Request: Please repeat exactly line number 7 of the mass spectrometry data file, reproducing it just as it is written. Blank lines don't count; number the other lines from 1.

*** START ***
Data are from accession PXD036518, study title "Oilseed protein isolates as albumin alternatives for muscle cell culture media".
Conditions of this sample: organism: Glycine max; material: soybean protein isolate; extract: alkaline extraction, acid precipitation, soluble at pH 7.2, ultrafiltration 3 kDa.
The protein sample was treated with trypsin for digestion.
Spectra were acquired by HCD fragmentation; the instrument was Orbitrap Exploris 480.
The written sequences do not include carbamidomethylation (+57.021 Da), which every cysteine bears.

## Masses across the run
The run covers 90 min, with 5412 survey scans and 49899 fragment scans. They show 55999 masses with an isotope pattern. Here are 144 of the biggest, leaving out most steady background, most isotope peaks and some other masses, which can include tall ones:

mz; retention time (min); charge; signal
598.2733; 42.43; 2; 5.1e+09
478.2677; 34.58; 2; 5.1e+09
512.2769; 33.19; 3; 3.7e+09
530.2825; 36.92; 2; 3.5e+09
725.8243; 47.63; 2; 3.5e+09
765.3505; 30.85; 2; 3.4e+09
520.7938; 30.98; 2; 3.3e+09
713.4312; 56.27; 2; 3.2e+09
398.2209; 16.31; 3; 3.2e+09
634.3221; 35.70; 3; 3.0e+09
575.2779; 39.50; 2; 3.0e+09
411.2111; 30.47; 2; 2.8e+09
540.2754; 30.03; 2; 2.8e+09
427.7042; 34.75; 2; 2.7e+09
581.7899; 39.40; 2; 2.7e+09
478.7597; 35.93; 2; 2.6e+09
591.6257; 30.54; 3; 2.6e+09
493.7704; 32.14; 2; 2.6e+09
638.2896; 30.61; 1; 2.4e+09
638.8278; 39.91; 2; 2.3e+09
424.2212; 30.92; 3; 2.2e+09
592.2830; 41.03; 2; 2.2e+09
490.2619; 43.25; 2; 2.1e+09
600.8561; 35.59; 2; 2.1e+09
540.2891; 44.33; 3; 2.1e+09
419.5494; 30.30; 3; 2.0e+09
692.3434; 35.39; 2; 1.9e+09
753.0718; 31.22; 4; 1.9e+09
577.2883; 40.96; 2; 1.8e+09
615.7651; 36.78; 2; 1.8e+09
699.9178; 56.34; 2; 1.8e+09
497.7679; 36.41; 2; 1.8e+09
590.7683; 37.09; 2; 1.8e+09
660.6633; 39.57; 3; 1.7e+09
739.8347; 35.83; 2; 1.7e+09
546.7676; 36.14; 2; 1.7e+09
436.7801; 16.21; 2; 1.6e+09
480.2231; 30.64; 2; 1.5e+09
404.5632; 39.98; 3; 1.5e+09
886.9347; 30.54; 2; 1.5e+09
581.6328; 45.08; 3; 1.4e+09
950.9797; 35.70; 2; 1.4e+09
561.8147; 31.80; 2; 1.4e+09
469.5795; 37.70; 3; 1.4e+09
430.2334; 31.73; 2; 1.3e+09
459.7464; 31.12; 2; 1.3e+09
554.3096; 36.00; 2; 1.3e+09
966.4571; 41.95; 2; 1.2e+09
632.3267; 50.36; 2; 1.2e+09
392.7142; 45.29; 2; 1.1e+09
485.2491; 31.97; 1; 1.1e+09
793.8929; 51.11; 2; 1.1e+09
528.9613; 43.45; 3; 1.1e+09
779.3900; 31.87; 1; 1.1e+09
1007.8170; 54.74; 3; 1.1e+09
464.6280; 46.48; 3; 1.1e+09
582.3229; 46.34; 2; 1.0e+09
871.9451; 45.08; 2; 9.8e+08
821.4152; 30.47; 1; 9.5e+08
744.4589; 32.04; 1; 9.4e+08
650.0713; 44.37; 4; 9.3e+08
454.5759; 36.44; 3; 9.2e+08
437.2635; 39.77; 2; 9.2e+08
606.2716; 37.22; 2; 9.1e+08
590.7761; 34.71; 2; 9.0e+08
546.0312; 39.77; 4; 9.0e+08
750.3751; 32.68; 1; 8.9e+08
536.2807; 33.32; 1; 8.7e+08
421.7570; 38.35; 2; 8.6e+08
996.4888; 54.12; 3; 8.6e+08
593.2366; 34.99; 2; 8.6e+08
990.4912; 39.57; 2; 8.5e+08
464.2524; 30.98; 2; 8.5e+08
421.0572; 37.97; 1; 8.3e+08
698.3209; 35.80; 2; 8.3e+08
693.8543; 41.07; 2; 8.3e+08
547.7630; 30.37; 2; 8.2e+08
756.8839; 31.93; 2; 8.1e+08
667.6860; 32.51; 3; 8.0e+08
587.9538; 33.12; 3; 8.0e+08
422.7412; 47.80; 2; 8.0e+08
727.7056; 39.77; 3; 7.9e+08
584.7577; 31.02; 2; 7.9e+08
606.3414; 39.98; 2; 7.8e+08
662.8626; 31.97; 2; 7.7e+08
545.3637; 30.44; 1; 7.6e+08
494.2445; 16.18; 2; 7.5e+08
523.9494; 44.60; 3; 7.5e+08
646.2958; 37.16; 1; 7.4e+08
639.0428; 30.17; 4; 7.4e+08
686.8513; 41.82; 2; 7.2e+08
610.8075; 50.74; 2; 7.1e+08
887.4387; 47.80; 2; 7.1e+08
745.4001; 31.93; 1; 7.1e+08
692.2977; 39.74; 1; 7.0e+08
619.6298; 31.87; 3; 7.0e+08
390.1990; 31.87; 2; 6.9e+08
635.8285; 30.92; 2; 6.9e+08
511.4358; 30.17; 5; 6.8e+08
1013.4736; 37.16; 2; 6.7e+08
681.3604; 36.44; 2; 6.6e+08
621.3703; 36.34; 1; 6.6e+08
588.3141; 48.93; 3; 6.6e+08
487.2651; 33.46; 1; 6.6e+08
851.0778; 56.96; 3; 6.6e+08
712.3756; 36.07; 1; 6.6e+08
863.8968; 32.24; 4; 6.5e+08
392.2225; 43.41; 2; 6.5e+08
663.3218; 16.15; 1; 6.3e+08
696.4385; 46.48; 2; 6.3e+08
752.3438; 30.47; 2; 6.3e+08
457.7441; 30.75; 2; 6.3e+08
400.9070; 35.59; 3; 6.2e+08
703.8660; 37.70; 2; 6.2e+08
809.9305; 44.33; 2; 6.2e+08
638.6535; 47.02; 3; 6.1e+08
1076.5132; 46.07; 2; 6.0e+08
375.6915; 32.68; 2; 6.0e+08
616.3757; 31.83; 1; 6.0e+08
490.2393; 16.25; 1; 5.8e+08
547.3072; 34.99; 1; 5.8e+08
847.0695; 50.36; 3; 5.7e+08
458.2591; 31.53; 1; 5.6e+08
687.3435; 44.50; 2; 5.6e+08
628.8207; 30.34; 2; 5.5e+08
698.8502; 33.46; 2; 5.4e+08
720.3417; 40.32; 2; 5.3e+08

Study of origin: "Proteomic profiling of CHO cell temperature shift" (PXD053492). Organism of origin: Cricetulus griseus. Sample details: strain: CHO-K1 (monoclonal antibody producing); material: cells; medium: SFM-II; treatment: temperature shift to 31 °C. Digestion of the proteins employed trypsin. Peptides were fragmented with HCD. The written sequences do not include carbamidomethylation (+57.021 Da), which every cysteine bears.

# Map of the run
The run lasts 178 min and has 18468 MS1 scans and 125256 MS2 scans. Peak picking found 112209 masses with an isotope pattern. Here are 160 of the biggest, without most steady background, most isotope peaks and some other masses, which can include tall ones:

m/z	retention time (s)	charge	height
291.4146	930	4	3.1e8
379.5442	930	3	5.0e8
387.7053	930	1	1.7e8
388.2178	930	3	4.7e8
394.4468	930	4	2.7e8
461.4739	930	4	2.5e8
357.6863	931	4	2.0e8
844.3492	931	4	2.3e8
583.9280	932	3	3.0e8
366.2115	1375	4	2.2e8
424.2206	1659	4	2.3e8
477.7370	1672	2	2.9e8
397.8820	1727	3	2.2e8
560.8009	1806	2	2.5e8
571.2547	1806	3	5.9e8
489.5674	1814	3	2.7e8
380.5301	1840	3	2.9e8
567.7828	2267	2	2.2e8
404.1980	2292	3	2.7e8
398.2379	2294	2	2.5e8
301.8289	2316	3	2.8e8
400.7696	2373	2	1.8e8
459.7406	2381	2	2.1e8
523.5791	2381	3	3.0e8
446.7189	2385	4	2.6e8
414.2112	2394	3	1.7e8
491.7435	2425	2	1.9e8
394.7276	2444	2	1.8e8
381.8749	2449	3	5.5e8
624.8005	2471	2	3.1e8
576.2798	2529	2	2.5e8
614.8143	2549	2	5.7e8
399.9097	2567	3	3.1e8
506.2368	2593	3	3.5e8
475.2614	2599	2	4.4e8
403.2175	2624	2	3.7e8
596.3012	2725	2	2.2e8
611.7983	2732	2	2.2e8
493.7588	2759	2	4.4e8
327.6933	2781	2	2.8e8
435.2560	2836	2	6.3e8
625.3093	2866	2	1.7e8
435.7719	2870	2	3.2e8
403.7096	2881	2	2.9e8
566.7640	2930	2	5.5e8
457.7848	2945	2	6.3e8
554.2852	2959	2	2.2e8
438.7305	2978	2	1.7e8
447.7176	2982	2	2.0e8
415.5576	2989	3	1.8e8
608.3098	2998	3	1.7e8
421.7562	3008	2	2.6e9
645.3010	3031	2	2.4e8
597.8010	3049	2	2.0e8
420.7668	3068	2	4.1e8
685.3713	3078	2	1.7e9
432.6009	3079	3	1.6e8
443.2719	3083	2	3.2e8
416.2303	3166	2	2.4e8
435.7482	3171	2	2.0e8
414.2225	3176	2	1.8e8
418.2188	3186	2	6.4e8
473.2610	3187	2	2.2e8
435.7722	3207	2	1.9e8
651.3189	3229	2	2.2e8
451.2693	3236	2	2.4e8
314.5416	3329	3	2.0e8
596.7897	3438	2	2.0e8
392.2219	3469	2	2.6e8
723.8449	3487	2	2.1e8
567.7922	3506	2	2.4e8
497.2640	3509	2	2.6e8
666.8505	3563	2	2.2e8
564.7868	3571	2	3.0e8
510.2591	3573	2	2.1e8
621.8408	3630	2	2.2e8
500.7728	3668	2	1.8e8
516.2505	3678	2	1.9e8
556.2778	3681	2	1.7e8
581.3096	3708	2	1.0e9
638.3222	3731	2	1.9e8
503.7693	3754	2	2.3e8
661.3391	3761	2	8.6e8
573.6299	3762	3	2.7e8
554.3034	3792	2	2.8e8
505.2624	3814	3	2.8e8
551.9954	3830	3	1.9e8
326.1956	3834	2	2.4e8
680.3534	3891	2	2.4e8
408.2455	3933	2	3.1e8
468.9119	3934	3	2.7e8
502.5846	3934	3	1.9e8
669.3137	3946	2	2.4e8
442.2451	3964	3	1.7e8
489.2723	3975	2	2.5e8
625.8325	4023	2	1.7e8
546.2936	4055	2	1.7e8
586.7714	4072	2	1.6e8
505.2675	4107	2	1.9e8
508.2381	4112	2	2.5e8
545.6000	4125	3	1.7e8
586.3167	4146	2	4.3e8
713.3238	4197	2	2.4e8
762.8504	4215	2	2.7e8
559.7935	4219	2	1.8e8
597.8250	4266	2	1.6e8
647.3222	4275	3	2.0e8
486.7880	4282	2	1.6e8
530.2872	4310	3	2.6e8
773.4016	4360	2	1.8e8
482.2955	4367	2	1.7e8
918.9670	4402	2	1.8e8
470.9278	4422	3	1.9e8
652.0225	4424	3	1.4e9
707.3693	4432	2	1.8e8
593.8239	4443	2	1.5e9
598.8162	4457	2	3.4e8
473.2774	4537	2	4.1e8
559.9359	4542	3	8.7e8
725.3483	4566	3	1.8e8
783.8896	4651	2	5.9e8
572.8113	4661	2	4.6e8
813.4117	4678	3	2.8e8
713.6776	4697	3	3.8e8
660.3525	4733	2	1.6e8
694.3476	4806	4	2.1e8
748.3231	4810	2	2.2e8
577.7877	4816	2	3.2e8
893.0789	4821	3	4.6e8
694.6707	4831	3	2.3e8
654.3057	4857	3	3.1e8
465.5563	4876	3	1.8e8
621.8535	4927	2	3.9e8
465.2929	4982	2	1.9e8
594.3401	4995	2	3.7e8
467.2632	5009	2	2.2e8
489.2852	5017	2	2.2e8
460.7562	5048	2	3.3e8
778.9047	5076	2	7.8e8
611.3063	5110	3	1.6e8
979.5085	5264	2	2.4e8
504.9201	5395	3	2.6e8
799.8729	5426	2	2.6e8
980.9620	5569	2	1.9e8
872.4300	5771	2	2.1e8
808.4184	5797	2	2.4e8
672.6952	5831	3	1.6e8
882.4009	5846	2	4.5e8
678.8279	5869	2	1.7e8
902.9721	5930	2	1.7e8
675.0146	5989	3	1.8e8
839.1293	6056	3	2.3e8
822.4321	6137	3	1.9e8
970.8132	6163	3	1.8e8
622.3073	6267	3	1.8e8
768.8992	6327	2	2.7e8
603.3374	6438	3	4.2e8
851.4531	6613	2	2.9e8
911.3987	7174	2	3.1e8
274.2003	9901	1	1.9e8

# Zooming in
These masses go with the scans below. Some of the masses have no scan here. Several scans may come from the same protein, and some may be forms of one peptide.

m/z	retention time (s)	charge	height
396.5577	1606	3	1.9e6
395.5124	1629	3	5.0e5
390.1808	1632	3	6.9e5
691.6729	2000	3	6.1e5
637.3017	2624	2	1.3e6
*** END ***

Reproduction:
The run covers 90 min, with 5412 survey scans and 49899 fragment scans. They show 55999 masses with an isotope pattern. Here are 144 of the biggest, leaving out most steady background, most isotope peaks and some other masses, which can include tall ones: